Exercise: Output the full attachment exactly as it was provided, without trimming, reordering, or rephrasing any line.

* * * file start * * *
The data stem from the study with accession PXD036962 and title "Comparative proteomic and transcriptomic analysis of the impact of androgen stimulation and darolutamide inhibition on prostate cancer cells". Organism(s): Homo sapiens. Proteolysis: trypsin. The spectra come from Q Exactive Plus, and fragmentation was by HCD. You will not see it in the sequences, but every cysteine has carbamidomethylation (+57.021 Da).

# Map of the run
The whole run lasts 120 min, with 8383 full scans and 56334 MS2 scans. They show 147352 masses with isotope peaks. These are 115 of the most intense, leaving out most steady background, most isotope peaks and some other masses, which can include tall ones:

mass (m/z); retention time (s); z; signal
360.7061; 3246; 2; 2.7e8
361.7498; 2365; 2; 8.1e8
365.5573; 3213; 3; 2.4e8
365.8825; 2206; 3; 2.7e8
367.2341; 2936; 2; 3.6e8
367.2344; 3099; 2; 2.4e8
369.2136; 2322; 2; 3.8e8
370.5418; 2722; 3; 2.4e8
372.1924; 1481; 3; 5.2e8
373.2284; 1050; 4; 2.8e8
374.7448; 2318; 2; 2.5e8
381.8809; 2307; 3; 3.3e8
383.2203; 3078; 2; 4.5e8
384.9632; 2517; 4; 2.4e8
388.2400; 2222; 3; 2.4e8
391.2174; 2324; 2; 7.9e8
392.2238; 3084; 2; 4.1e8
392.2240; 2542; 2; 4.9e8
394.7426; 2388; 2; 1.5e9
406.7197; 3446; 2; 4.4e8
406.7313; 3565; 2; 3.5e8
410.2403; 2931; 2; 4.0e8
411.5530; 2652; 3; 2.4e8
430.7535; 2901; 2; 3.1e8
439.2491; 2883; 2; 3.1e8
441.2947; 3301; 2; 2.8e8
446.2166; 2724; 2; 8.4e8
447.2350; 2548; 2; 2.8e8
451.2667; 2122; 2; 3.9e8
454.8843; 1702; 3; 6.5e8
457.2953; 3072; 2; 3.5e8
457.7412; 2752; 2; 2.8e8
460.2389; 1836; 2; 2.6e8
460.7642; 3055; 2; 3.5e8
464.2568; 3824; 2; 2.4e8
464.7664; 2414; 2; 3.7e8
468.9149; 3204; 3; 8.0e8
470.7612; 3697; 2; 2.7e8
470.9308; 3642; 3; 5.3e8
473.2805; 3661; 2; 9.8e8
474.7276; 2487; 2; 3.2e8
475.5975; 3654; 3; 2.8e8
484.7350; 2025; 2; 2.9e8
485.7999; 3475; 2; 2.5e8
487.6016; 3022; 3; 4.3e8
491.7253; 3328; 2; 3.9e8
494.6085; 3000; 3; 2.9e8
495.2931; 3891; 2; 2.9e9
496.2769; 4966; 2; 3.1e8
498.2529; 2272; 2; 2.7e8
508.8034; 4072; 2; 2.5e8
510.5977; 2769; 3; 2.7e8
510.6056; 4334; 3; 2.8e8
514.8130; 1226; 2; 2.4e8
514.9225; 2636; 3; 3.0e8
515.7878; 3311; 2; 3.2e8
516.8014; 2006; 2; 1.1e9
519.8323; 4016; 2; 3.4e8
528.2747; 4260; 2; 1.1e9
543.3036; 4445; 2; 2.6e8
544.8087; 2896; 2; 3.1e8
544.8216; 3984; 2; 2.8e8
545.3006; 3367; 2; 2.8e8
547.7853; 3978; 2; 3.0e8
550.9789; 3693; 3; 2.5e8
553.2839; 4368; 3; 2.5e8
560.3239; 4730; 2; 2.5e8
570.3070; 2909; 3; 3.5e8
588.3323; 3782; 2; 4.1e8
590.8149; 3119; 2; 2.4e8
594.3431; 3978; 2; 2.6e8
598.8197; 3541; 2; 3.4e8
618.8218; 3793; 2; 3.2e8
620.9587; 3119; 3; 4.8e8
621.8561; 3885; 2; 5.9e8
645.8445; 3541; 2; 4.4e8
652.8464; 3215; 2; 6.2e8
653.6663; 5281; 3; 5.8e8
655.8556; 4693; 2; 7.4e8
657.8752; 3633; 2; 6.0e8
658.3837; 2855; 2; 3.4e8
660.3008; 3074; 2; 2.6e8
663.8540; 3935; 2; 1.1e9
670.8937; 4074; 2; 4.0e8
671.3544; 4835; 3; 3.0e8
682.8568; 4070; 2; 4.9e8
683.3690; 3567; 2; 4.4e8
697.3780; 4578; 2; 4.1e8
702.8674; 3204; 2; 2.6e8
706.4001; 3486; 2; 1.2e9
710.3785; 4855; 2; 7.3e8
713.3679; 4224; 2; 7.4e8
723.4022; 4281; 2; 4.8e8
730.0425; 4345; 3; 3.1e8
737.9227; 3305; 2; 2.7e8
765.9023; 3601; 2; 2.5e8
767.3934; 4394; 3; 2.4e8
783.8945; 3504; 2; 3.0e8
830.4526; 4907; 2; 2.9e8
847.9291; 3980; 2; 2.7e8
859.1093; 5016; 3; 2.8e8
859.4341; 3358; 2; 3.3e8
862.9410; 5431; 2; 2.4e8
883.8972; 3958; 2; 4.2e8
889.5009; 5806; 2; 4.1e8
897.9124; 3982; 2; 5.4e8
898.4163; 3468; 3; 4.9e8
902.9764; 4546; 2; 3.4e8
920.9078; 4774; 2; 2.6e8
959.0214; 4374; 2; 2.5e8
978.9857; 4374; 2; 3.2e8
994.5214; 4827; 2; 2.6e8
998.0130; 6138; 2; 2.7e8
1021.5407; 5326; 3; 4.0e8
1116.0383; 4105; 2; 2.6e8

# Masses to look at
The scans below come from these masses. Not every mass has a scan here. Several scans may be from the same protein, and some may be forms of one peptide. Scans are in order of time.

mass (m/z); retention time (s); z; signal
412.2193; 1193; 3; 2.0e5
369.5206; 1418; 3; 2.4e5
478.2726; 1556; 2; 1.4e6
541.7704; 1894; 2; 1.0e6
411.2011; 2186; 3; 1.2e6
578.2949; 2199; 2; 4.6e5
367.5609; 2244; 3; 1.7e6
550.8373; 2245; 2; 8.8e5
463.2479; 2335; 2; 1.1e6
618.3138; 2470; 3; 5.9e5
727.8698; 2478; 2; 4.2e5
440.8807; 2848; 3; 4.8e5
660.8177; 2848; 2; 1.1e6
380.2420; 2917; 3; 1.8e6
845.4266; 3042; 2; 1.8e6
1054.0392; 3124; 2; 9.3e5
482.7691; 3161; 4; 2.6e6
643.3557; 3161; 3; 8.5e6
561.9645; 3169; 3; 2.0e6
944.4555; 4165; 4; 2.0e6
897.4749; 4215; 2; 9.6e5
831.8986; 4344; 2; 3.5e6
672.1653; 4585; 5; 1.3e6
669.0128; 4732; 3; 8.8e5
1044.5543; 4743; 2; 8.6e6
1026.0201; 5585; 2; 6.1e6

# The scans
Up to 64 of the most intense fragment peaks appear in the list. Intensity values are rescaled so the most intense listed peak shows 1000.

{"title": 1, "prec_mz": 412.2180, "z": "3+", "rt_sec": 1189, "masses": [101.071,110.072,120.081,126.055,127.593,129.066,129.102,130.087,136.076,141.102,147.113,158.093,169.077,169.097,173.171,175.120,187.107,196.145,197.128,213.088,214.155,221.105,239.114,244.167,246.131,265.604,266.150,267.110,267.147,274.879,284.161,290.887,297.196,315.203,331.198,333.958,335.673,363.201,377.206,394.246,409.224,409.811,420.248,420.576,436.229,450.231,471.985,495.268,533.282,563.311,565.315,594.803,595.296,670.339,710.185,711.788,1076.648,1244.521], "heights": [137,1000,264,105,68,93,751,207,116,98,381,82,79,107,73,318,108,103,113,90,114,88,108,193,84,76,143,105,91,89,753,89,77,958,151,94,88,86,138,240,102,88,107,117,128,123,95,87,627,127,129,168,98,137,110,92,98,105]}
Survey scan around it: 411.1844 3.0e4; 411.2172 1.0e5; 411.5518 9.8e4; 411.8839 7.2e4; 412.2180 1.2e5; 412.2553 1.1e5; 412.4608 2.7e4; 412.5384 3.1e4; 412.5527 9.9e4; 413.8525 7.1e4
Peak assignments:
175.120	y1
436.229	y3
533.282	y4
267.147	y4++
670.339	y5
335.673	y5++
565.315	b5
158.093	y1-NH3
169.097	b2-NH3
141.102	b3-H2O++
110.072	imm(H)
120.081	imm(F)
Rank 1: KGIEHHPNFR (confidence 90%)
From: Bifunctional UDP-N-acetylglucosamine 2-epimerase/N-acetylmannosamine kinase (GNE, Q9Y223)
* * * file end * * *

The data stem from the study with accession PXD036962 and title "Comparative proteomic and transcriptomic analysis of the impact of androgen stimulation and darolutamide inhibition on prostate cancer cells". Organism(s): Homo sapiens. Proteolysis: trypsin. The spectra come from Q Exactive Plus, and fragmentation was by HCD. You will not see it in the sequences, but every cysteine has carbamidomethylation (+57.021 Da).

# Map of the run
The whole run lasts 120 min, with 8383 full scans and 56334 MS2 scans. They show 147352 masses with isotope peaks. These are 115 of the most intense, leaving out most steady background, most isotope peaks and some other masses, which can include tall ones:

mass (m/z); retention time (s); z; signal
360.7061; 3246; 2; 2.7e8
361.7498; 2365; 2; 8.1e8
365.5573; 3213; 3; 2.4e8
365.8825; 2206; 3; 2.7e8
367.2341; 2936; 2; 3.6e8
367.2344; 3099; 2; 2.4e8
369.2136; 2322; 2; 3.8e8
370.5418; 2722; 3; 2.4e8
372.1924; 1481; 3; 5.2e8
373.2284; 1050; 4; 2.8e8
374.7448; 2318; 2; 2.5e8
381.8809; 2307; 3; 3.3e8
383.2203; 3078; 2; 4.5e8
384.9632; 2517; 4; 2.4e8
388.2400; 2222; 3; 2.4e8
391.2174; 2324; 2; 7.9e8
392.2238; 3084; 2; 4.1e8
392.2240; 2542; 2; 4.9e8
394.7426; 2388; 2; 1.5e9
406.7197; 3446; 2; 4.4e8
406.7313; 3565; 2; 3.5e8
410.2403; 2931; 2; 4.0e8
411.5530; 2652; 3; 2.4e8
430.7535; 2901; 2; 3.1e8
439.2491; 2883; 2; 3.1e8
441.2947; 3301; 2; 2.8e8
446.2166; 2724; 2; 8.4e8
447.2350; 2548; 2; 2.8e8
451.2667; 2122; 2; 3.9e8
454.8843; 1702; 3; 6.5e8
457.2953; 3072; 2; 3.5e8
457.7412; 2752; 2; 2.8e8
460.2389; 1836; 2; 2.6e8
460.7642; 3055; 2; 3.5e8
464.2568; 3824; 2; 2.4e8
464.7664; 2414; 2; 3.7e8
468.9149; 3204; 3; 8.0e8
470.7612; 3697; 2; 2.7e8
470.9308; 3642; 3; 5.3e8
473.2805; 3661; 2; 9.8e8
474.7276; 2487; 2; 3.2e8
475.5975; 3654; 3; 2.8e8
484.7350; 2025; 2; 2.9e8
485.7999; 3475; 2; 2.5e8
487.6016; 3022; 3; 4.3e8
491.7253; 3328; 2; 3.9e8
494.6085; 3000; 3; 2.9e8
495.2931; 3891; 2; 2.9e9
496.2769; 4966; 2; 3.1e8
498.2529; 2272; 2; 2.7e8
508.8034; 4072; 2; 2.5e8
510.5977; 2769; 3; 2.7e8
510.6056; 4334; 3; 2.8e8
514.8130; 1226; 2; 2.4e8
514.9225; 2636; 3; 3.0e8
515.7878; 3311; 2; 3.2e8
516.8014; 2006; 2; 1.1e9
519.8323; 4016; 2; 3.4e8
528.2747; 4260; 2; 1.1e9
543.3036; 4445; 2; 2.6e8
544.8087; 2896; 2; 3.1e8
544.8216; 3984; 2; 2.8e8
545.3006; 3367; 2; 2.8e8
547.7853; 3978; 2; 3.0e8
550.9789; 3693; 3; 2.5e8
553.2839; 4368; 3; 2.5e8
560.3239; 4730; 2; 2.5e8
570.3070; 2909; 3; 3.5e8
588.3323; 3782; 2; 4.1e8
590.8149; 3119; 2; 2.4e8
594.3431; 3978; 2; 2.6e8
598.8197; 3541; 2; 3.4e8
618.8218; 3793; 2; 3.2e8
620.9587; 3119; 3; 4.8e8
621.8561; 3885; 2; 5.9e8
645.8445; 3541; 2; 4.4e8
652.8464; 3215; 2; 6.2e8
653.6663; 5281; 3; 5.8e8
655.8556; 4693; 2; 7.4e8
657.8752; 3633; 2; 6.0e8
658.3837; 2855; 2; 3.4e8
660.3008; 3074; 2; 2.6e8
663.8540; 3935; 2; 1.1e9
670.8937; 4074; 2; 4.0e8
671.3544; 4835; 3; 3.0e8
682.8568; 4070; 2; 4.9e8
683.3690; 3567; 2; 4.4e8
697.3780; 4578; 2; 4.1e8
702.8674; 3204; 2; 2.6e8
706.4001; 3486; 2; 1.2e9
710.3785; 4855; 2; 7.3e8
713.3679; 4224; 2; 7.4e8
723.4022; 4281; 2; 4.8e8
730.0425; 4345; 3; 3.1e8
737.9227; 3305; 2; 2.7e8
765.9023; 3601; 2; 2.5e8
767.3934; 4394; 3; 2.4e8
783.8945; 3504; 2; 3.0e8
830.4526; 4907; 2; 2.9e8
847.9291; 3980; 2; 2.7e8
859.1093; 5016; 3; 2.8e8
859.4341; 3358; 2; 3.3e8
862.9410; 5431; 2; 2.4e8
883.8972; 3958; 2; 4.2e8
889.5009; 5806; 2; 4.1e8
897.9124; 3982; 2; 5.4e8
898.4163; 3468; 3; 4.9e8
902.9764; 4546; 2; 3.4e8
920.9078; 4774; 2; 2.6e8
959.0214; 4374; 2; 2.5e8
978.9857; 4374; 2; 3.2e8
994.5214; 4827; 2; 2.6e8
998.0130; 6138; 2; 2.7e8
1021.5407; 5326; 3; 4.0e8
1116.0383; 4105; 2; 2.6e8

# Masses to look at
The scans below come from these masses. Not every mass has a scan here. Several scans may be from the same protein, and some may be forms of one peptide. Scans are in order of time.

mass (m/z); retention time (s); z; signal
412.2193; 1193; 3; 2.0e5
369.5206; 1418; 3; 2.4e5
478.2726; 1556; 2; 1.4e6
541.7704; 1894; 2; 1.0e6
411.2011; 2186; 3; 1.2e6
578.2949; 2199; 2; 4.6e5
367.5609; 2244; 3; 1.7e6
550.8373; 2245; 2; 8.8e5
463.2479; 2335; 2; 1.1e6
618.3138; 2470; 3; 5.9e5
727.8698; 2478; 2; 4.2e5
440.8807; 2848; 3; 4.8e5
660.8177; 2848; 2; 1.1e6
380.2420; 2917; 3; 1.8e6
845.4266; 3042; 2; 1.8e6
1054.0392; 3124; 2; 9.3e5
482.7691; 3161; 4; 2.6e6
643.3557; 3161; 3; 8.5e6
561.9645; 3169; 3; 2.0e6
944.4555; 4165; 4; 2.0e6
897.4749; 4215; 2; 9.6e5
831.8986; 4344; 2; 3.5e6
672.1653; 4585; 5; 1.3e6
669.0128; 4732; 3; 8.8e5
1044.5543; 4743; 2; 8.6e6
1026.0201; 5585; 2; 6.1e6

# The scans
Up to 64 of the most intense fragment peaks appear in the list. Intensity values are rescaled so the most intense listed peak shows 1000.

{"title": 1, "prec_mz": 412.2180, "z": "3+", "rt_sec": 1189, "masses": [101.071,110.072,120.081,126.055,127.593,129.066,129.102,130.087,136.076,141.102,147.113,158.093,169.077,169.097,173.171,175.120,187.107,196.145,197.128,213.088,214.155,221.105,239.114,244.167,246.131,265.604,266.150,267.110,267.147,274.879,284.161,290.887,297.196,315.203,331.198,333.958,335.673,363.201,377.206,394.246,409.224,409.811,420.248,420.576,436.229,450.231,471.985,495.268,533.282,563.311,565.315,594.803,595.296,670.339,710.185,711.788,1076.648,1244.521], "heights": [137,1000,264,105,68,93,751,207,116,98,381,82,79,107,73,318,108,103,113,90,114,88,108,193,84,76,143,105,91,89,753,89,77,958,151,94,88,86,138,240,102,88,107,117,128,123,95,87,627,127,129,168,98,137,110,92,98,105]}
Survey scan around it: 411.1844 3.0e4; 411.2172 1.0e5; 411.5518 9.8e4; 411.8839 7.2e4; 412.2180 1.2e5; 412.2553 1.1e5; 412.4608 2.7e4; 412.5384 3.1e4; 412.5527 9.9e4; 413.8525 7.1e4
Peak assignments:
175.120	y1
436.229	y3
533.282	y4
267.147	y4++
670.339	y5
335.673	y5++
565.315	b5
158.093	y1-NH3
169.097	b2-NH3
141.102	b3-H2O++
110.072	imm(H)
120.081	imm(F)
Rank 1: KGIEHHPNFR (confidence 90%)
From: Bifunctional UDP-N-acetylglucosamine 2-epimerase/N-acetylmannosamine kinase (GNE, Q9Y223)